The terms skillet and frying pan are frequently used interchangeably. Both refer to a shallow pan with a long handle and sloping sides in sizes that range from small (6 to 8 inches) to medium (10 to 11 inches) to large (12 to 14 inches). Skillets are typically used—and therefore sold—without a lid, and their sloping sides make it easy to stir and turn foods or to catch foods tossed in the air as you sauté.

Cooking with Skillets

Use any metal skillet without a nonstick coating for sautéing poultry or meat. The bits of food—proteins and sugars—that stick to the bottom of the pan and form a browned crust on the food and the pan will add lots of flavor to the finished dish. Deglaze the pan with wine or broth to create a delicious pan sauce.

Aluminum and also aluminum-core stainless-steel (without the nonstick finish) skillets are relatively lightweight and sturdy, making them good all-purpose pans for sautéing.

Many experienced cooks preheat a skillet over medium-low to medium heat until a drop of water sizzles on contact before adding any fat to it. Preheating ensures that the food is less likely to stick and burn.

A Note on Nonstick Skillets

Food cooked in a nonstick pan will not adhere to the surface, which means you need to add little or no fat. Use pans with a non-stick coating for foods typically cooked over low to medium-low heat, such as eggs, toasted nuts, or gently sautéed vegetables. Do not use metal utensils in a nonstick pan (they will scratch the finish). Nonstick skillets should not be used under the broiler but can be used in the oven up to 400°F.

Deep Fry Like a Pro: 10 Tips for Better Results

1. Pick the right pot. To deep-fry properly, the food should cook in 2 to 3 inches of hot oil. Choose a pot at least 6 inches deep to allow for bubbling without bubbling over. Cast iron (enameled or not) holds heat well, making it a good choice.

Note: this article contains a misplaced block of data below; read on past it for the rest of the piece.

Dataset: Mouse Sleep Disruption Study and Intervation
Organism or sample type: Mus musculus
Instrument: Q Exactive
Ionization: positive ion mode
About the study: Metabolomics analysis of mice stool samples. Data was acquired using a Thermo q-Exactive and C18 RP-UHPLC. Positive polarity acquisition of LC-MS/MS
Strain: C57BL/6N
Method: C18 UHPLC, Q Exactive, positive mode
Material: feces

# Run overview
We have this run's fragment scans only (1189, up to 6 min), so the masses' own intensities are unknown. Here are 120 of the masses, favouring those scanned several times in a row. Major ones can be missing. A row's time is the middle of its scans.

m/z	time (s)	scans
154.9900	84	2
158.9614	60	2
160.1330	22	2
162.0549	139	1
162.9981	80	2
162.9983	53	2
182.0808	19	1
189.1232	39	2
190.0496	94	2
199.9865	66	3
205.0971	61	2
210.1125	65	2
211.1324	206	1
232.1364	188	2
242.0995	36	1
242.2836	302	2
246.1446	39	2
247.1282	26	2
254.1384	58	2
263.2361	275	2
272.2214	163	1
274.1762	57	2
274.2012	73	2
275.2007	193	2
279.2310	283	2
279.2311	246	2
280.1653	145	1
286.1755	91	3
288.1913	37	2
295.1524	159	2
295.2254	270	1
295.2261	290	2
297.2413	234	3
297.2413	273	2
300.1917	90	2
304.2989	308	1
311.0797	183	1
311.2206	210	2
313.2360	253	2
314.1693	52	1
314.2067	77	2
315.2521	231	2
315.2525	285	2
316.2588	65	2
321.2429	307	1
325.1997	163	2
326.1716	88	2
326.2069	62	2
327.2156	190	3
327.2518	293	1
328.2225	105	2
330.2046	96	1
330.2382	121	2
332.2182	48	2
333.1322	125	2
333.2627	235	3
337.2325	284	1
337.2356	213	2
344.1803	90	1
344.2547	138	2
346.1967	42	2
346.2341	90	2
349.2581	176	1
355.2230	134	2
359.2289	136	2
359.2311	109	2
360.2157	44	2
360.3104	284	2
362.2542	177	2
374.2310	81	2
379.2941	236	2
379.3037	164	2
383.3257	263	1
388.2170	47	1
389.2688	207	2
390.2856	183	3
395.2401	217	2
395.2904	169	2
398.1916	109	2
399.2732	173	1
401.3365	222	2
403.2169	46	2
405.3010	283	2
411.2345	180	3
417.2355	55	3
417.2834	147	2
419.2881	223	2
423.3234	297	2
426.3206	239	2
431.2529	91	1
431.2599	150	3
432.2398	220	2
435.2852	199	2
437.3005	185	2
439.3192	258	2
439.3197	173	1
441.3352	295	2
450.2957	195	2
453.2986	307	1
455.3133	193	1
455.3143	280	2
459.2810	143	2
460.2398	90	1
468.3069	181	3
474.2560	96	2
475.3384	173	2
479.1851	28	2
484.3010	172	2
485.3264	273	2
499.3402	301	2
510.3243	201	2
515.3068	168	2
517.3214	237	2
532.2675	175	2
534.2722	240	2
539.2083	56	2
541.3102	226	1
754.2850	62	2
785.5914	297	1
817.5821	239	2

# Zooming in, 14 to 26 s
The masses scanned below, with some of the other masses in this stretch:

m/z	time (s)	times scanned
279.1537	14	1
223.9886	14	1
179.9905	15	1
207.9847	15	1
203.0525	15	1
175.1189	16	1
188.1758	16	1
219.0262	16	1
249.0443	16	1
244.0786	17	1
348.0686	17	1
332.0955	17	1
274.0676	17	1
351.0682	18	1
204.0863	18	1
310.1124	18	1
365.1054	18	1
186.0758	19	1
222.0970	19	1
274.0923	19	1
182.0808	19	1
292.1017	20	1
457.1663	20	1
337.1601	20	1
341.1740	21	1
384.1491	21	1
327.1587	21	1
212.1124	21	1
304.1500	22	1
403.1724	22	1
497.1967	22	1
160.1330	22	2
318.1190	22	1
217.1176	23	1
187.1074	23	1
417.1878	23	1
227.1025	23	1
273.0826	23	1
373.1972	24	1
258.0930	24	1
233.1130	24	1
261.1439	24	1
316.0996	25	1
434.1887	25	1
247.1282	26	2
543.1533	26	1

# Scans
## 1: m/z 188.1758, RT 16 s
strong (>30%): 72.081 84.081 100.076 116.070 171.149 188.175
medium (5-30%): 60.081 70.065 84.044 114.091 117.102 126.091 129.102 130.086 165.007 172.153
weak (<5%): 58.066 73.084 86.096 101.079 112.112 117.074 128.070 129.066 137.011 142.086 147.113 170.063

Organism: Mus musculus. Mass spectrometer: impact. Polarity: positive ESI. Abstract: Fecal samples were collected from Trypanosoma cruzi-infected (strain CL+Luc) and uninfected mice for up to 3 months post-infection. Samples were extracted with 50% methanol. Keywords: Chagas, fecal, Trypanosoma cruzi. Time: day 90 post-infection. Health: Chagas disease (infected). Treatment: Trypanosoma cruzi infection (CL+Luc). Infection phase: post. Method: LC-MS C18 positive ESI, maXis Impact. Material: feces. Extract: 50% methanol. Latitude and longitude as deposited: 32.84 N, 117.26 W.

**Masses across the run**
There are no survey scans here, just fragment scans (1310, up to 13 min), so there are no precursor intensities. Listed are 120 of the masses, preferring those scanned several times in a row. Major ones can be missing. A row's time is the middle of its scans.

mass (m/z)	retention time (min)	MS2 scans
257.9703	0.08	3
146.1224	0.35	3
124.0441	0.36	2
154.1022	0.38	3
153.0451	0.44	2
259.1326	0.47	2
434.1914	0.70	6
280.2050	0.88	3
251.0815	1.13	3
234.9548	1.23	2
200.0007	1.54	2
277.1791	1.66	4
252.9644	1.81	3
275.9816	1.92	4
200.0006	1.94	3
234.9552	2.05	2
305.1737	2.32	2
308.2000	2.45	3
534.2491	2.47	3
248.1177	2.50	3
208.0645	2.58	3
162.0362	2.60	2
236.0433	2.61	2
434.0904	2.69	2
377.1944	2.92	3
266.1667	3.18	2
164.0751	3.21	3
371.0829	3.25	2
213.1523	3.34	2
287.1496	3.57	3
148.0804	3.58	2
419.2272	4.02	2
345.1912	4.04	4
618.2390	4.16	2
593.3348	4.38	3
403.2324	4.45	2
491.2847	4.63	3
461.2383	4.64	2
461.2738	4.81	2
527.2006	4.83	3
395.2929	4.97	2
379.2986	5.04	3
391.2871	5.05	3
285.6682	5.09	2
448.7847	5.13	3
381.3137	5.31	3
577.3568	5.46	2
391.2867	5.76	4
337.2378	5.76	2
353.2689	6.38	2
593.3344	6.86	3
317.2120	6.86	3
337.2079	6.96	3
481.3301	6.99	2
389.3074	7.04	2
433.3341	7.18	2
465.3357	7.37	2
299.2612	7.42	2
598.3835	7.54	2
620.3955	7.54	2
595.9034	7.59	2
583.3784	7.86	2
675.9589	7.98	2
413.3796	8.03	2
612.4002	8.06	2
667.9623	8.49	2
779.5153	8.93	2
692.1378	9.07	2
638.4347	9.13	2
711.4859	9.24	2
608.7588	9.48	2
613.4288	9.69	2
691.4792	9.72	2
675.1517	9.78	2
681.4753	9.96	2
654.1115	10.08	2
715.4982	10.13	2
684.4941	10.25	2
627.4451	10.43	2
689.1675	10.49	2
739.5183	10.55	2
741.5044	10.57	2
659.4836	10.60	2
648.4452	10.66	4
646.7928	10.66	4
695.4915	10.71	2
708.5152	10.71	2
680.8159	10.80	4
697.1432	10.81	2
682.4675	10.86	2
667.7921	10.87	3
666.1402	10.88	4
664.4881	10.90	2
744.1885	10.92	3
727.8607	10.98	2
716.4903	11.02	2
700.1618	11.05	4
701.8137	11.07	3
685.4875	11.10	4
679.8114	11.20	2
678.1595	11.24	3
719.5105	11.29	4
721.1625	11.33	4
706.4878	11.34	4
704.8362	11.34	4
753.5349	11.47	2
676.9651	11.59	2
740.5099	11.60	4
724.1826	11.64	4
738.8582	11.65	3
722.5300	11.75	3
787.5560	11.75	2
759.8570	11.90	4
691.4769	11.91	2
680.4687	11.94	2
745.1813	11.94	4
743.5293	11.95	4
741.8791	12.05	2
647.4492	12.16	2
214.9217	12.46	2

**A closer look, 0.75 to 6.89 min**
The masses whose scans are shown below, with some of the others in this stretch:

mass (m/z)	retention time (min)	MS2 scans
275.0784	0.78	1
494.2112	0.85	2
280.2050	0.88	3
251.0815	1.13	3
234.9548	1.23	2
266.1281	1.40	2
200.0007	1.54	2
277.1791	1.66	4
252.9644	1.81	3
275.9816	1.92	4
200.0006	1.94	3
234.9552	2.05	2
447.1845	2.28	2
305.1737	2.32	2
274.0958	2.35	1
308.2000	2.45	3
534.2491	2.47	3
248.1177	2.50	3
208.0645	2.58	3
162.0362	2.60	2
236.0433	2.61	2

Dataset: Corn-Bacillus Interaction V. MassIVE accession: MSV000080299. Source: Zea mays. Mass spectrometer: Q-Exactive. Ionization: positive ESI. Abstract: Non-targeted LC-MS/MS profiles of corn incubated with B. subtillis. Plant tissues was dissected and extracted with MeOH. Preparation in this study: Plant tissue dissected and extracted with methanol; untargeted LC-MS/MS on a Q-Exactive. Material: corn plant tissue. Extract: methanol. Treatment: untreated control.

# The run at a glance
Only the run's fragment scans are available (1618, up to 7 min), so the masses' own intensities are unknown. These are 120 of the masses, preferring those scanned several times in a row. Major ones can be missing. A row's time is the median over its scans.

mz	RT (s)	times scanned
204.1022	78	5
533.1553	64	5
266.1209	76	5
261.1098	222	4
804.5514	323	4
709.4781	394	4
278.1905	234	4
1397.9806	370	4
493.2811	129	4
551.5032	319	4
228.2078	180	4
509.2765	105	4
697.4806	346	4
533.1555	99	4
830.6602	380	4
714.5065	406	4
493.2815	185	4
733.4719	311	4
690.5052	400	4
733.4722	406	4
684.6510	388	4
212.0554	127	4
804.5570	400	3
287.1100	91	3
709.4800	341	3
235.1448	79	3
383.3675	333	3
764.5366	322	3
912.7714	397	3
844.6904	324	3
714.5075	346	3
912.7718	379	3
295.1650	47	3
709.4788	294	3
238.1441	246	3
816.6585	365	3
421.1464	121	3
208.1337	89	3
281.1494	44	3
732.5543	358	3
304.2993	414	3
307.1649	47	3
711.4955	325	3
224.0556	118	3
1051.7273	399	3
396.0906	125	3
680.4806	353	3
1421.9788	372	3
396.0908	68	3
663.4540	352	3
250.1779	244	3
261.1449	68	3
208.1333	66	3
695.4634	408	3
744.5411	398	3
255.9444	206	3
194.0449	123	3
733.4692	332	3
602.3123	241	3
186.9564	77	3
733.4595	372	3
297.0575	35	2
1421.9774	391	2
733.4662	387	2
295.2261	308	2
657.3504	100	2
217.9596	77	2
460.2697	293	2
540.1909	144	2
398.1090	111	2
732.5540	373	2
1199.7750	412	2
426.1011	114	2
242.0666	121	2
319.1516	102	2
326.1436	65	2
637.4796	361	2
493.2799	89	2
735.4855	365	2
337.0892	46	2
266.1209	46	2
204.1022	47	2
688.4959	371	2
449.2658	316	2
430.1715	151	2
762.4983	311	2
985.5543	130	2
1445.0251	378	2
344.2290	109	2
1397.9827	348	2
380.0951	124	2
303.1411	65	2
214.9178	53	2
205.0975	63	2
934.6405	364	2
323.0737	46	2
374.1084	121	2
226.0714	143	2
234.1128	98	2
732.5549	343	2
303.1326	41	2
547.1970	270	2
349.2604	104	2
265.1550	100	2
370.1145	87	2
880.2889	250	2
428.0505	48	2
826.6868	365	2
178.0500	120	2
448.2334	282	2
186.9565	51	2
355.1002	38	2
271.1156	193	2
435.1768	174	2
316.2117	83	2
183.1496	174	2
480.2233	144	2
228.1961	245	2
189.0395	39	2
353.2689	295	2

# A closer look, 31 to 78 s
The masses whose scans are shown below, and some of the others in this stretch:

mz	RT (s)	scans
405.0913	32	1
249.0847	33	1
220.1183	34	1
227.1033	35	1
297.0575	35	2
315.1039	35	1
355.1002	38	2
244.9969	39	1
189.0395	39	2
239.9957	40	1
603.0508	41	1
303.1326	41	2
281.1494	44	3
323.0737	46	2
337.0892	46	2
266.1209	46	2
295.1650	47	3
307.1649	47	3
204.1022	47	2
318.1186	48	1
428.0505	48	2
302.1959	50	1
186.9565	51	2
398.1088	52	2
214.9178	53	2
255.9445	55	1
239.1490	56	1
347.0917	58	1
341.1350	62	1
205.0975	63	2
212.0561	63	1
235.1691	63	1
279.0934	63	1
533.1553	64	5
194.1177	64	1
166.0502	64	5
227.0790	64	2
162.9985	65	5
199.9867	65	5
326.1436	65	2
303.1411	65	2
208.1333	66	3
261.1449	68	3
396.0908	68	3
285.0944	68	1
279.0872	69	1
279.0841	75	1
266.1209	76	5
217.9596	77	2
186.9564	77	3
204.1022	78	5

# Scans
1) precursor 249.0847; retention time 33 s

2. Use reasonably priced cooking oil. Canola, cottonseed, safflower, or a generic vegetable oil blend will all do.

3. Don’t reuse deep-frying oil. Although you can strain the cooled oil for another round or two of deep-frying, this is a sure way of transferring unwanted flavors to your food, and the freshness of the oil obviously is reduced with storage.

4. Use a deep-frying thermometer. It’s the only way to get an accurate reading of the oil temperature. Be sure the end of the thermometer is totally submerged in the oil. Keep the heat on high to maintain the correct oil temperature.

5. To reduce deep-frying odors, cook outside. There is no reliable way to avoid the odors caused by deep-frying inside.

6. Let the oil return to its correct frying temperature between batches. In most cases, you may add the food to 375°F oil, but the temperature will drop to 335°F or so for the actual cooking. After removing the food, be sure to reheat the oil over high heat to its original starting temperature.